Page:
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wolf whistling

New laws aimed at tackling sexual violence in France will see men fined for wolf-whistling at women. 

France’s National Assembly voted in favour of the new legislation which will see offenders face on-the-spot fines of up to €750. 

President Emmanuel Macron has said the bill is meant to ensure "women are not afraid to be outside," and covers anything that “infringes the freedom of movement of women in public spaces and undermines self-esteem and the right to security”.

Despite widespread public backing, far-right lawmaker Emmanuelle Menard labelled the legislation as a "witchhunt against men" during last week's debate. 

Speaking about the law and how it would define the lines between harassment and flirtatious behaviour, France's minister for gender equality, Marlene Schippa, said the bill was not intended to "kill the culture of the 'French lover' but rather establish that consent is key."

This comes at the same time France's lower parliament stopped legislation whereby minors under 15 who have sex with adults over 18 would be presumed not to have given their consent, and instead introduced a clause in which relations between an adult and a minor could be classified as rape if "the victim lacks the ability to consent". 

The bill now is now due to go to the Senate for final approval.



In the wake of legislation proposed by Gender Equality Minister Marlene Schiappa, individuals in France, who are caught wolf-whistling at women in public, will be subject to a fine.

The bill was put forward as part of a proposal focussing on street harassment and sexual violence, and seeks to eventually make the former a criminal offence.

Commenting on the move, Marlene highlights women's vulnerability and their lack of protection in the eyes of the law.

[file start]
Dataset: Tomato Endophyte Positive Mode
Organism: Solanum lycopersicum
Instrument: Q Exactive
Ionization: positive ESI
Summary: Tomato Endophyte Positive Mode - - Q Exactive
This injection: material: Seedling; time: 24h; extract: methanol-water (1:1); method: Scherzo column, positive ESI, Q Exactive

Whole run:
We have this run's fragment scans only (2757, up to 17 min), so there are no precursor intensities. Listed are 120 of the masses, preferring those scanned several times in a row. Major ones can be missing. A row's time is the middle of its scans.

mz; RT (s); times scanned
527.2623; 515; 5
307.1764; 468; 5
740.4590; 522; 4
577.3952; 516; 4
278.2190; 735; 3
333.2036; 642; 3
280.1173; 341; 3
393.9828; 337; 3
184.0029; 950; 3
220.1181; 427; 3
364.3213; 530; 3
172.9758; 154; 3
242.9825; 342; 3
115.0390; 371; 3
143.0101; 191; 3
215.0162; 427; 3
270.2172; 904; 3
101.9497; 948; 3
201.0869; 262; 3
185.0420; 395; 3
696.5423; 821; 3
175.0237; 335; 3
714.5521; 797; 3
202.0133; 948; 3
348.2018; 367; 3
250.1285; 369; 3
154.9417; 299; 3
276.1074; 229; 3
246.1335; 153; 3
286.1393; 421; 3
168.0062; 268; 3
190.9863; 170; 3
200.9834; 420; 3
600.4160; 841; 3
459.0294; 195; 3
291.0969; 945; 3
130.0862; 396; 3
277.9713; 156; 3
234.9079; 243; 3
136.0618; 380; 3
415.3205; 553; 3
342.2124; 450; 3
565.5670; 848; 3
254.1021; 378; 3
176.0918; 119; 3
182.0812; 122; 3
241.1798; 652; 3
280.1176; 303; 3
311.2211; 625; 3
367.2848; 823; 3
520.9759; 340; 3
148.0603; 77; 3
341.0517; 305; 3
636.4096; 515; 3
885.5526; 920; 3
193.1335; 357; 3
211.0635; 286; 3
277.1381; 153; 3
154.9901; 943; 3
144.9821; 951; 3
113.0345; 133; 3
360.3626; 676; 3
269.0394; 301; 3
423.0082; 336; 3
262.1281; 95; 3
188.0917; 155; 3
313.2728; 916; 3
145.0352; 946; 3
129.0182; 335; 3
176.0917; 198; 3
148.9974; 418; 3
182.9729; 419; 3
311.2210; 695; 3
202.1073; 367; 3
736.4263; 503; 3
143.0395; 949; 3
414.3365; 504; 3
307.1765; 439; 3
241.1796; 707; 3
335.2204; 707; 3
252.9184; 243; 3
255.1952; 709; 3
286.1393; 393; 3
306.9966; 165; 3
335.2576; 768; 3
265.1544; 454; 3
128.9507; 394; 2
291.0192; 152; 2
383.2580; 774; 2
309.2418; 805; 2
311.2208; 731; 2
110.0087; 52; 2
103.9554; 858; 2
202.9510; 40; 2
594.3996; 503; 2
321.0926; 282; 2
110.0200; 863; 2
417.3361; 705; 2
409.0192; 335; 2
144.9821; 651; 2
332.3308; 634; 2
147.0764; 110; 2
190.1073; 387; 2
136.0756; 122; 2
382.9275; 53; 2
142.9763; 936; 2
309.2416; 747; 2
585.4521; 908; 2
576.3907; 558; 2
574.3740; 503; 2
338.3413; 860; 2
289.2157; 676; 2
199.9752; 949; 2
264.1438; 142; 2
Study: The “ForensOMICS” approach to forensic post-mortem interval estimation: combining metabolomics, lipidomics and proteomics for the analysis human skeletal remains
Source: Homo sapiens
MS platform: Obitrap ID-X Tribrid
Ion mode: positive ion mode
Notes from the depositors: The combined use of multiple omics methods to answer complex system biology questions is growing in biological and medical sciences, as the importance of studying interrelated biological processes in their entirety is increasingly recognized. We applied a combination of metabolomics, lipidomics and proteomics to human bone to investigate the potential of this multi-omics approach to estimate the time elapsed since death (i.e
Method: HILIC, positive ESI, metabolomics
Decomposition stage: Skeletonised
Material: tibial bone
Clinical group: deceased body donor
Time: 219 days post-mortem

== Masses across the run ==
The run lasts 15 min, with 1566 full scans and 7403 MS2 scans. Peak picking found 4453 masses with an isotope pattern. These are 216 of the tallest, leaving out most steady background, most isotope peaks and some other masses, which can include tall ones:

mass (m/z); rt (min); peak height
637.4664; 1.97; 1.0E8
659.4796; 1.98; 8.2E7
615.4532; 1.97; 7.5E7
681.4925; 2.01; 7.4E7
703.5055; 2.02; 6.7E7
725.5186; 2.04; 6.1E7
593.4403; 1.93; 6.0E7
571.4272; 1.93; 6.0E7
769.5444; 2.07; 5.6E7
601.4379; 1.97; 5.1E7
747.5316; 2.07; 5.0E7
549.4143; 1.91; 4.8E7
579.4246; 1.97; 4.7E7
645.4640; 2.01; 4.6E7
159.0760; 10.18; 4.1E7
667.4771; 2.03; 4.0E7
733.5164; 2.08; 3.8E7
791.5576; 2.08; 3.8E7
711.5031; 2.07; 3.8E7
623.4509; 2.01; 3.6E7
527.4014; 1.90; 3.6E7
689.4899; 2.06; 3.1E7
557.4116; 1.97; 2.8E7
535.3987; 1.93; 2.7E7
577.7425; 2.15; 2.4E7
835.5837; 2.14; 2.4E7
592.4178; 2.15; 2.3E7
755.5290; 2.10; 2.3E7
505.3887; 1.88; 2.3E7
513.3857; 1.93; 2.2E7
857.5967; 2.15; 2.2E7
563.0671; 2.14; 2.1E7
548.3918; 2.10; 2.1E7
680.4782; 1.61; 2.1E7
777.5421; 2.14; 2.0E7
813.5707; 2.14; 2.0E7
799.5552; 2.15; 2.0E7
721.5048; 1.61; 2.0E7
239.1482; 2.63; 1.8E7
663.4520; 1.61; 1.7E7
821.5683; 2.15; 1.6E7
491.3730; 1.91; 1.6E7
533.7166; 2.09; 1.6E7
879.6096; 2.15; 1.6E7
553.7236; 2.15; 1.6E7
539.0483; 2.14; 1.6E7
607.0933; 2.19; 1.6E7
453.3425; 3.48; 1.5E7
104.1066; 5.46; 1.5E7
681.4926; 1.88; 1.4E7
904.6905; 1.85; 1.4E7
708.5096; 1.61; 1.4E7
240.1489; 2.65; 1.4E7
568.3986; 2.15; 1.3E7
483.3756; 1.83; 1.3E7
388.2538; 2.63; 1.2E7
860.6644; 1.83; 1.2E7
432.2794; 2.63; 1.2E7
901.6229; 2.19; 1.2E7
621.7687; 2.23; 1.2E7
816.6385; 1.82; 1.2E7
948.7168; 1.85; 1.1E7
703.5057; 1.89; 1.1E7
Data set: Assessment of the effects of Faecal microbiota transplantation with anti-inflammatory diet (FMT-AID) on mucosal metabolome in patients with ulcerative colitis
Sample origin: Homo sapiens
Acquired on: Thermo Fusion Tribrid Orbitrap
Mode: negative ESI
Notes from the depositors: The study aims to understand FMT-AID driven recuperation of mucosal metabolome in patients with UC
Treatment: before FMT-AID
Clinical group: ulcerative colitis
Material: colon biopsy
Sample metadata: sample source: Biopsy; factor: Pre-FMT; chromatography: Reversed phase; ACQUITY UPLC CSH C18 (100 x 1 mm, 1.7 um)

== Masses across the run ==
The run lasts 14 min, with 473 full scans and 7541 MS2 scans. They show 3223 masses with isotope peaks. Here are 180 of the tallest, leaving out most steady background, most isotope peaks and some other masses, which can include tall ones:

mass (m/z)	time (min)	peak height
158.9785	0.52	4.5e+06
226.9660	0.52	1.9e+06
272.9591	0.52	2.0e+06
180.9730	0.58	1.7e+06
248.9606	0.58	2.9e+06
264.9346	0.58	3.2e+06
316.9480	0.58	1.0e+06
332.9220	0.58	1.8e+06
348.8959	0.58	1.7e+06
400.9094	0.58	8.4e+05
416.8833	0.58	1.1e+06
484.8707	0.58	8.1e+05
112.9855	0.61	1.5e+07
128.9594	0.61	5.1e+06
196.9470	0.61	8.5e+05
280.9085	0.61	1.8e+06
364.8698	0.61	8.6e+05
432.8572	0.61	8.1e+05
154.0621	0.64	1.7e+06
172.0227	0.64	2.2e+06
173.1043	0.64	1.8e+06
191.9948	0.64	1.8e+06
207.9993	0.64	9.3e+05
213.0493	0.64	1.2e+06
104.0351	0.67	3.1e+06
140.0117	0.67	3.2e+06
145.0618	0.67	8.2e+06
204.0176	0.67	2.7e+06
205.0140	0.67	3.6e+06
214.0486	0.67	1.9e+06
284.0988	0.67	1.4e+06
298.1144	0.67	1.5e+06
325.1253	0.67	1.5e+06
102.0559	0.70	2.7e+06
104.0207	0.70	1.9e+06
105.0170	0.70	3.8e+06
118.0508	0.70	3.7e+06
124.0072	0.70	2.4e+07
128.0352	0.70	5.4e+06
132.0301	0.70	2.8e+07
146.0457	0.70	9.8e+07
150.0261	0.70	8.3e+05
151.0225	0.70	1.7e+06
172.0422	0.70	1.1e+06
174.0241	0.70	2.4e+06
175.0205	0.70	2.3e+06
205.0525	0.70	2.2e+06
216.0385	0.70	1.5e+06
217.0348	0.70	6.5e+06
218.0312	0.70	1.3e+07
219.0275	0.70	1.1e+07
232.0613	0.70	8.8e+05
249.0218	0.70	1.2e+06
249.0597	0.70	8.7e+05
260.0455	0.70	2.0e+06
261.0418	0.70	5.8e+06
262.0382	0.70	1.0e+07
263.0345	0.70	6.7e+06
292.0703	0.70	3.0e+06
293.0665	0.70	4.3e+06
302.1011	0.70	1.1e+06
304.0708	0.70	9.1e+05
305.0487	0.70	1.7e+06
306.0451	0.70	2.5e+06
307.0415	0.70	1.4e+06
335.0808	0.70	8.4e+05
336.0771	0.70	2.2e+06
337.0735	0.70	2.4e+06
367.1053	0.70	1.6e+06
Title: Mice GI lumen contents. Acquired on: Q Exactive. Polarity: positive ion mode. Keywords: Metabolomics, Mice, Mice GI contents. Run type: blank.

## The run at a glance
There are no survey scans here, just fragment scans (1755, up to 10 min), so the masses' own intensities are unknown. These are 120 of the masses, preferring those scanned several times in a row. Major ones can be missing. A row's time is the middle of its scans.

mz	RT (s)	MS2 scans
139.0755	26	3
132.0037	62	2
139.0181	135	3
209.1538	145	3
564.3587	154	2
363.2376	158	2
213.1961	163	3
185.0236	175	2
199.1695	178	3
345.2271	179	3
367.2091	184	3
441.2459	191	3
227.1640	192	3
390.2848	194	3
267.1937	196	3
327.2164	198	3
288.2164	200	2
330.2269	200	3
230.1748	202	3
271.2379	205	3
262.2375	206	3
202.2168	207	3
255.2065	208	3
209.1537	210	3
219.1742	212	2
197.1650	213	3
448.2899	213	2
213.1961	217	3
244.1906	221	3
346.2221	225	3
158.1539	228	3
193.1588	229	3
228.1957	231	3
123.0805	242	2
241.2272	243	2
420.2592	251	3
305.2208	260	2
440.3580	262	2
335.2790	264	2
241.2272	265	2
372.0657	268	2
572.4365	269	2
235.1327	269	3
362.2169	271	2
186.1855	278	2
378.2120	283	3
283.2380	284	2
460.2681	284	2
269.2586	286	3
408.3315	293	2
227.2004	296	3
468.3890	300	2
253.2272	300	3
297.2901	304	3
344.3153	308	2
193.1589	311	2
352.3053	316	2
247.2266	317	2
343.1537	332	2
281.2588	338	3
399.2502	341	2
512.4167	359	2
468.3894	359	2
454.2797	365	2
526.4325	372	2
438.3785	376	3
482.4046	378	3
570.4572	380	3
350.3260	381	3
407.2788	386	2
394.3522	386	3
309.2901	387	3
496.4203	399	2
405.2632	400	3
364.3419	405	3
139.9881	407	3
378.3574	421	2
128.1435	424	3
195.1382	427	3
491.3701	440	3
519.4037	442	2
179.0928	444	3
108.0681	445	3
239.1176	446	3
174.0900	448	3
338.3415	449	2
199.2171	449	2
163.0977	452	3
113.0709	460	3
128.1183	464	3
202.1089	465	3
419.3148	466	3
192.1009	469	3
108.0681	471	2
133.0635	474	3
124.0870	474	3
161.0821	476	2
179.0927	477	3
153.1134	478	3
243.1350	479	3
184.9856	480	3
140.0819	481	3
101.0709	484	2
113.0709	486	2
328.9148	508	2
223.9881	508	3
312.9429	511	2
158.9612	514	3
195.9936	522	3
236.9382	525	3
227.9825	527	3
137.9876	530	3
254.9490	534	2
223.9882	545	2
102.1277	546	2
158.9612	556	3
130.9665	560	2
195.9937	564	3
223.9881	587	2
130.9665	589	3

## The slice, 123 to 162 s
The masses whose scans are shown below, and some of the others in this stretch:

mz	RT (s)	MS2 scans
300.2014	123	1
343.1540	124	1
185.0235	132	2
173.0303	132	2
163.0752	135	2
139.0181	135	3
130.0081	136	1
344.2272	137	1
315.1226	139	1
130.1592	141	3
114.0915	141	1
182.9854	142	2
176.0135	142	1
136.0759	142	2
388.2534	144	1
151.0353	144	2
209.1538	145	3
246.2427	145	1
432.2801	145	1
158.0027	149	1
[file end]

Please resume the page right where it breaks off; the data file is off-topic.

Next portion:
"It's completely necessary because at the moment street harassment is not defined in the law, "she told French radio RTL. "At the moment, one can’t file a lawsuit for street harassment."

When pressed as to what constitutes harassment, the 34-year-old minister replied: "We know very well at what point we start feeling intimidated, unsafe or harassed in the street."

"When someone breaks into your vital space, talks to you within 10 or 20 centimeters of your face, follows you for three, four, five or six streets, or ask for your telephone number about 17 times."

As it stands, Marlene believes the fine should be low enough to ensure the perpetrator is in a position to pay it immediately when apprehended by police.

According to reports, the law will be voted on in 2018 following a cross-party discussion group of five MPs.



Scotland is currently considering whether to make cat-calling and wolf-whistling into hate crimes.

The consideration comes after a senior judge was appointed to carry out a review designed to make the law “fit for purpose in the 21st century”, according to the Scottish National Party.

Insulting someone because of their age or gender could also be treated as a hate crime

Scotland defines a hate crime as a crime motivated by "malice or ill-will towards an identifiable social group".

Almost all women know that uncomfortable situation where someone wolf-whistles or makes unsolicited sexual comments about their appearance, and Scotland is considering stamping that out for good with the power of the law.

Currently, only offences based on race, religion, sexual orientation, disability or gender identity are currently considered hate crimes in the country.

Eighty-five percent of UK women aged 18-24 have experienced unwanted sexual attention in public, and 45 percent have experienced unwanted sexual touching, according to a YouGov survey.

"Intimidating or threatening behaviour including obscene calls or gestures" is already covered under the Scottish law protecting victims of hate crimes.

However, not everyone agrees with the potential new extension of the hate crime laws.

'In my day, banter and wolf-whistling was enjoyed by ALL healthy red-blooded people. You snowflakes are something new, so f***** up," said one outraged Twitter user.

Whether the laws actually will come into effect remains to be seen.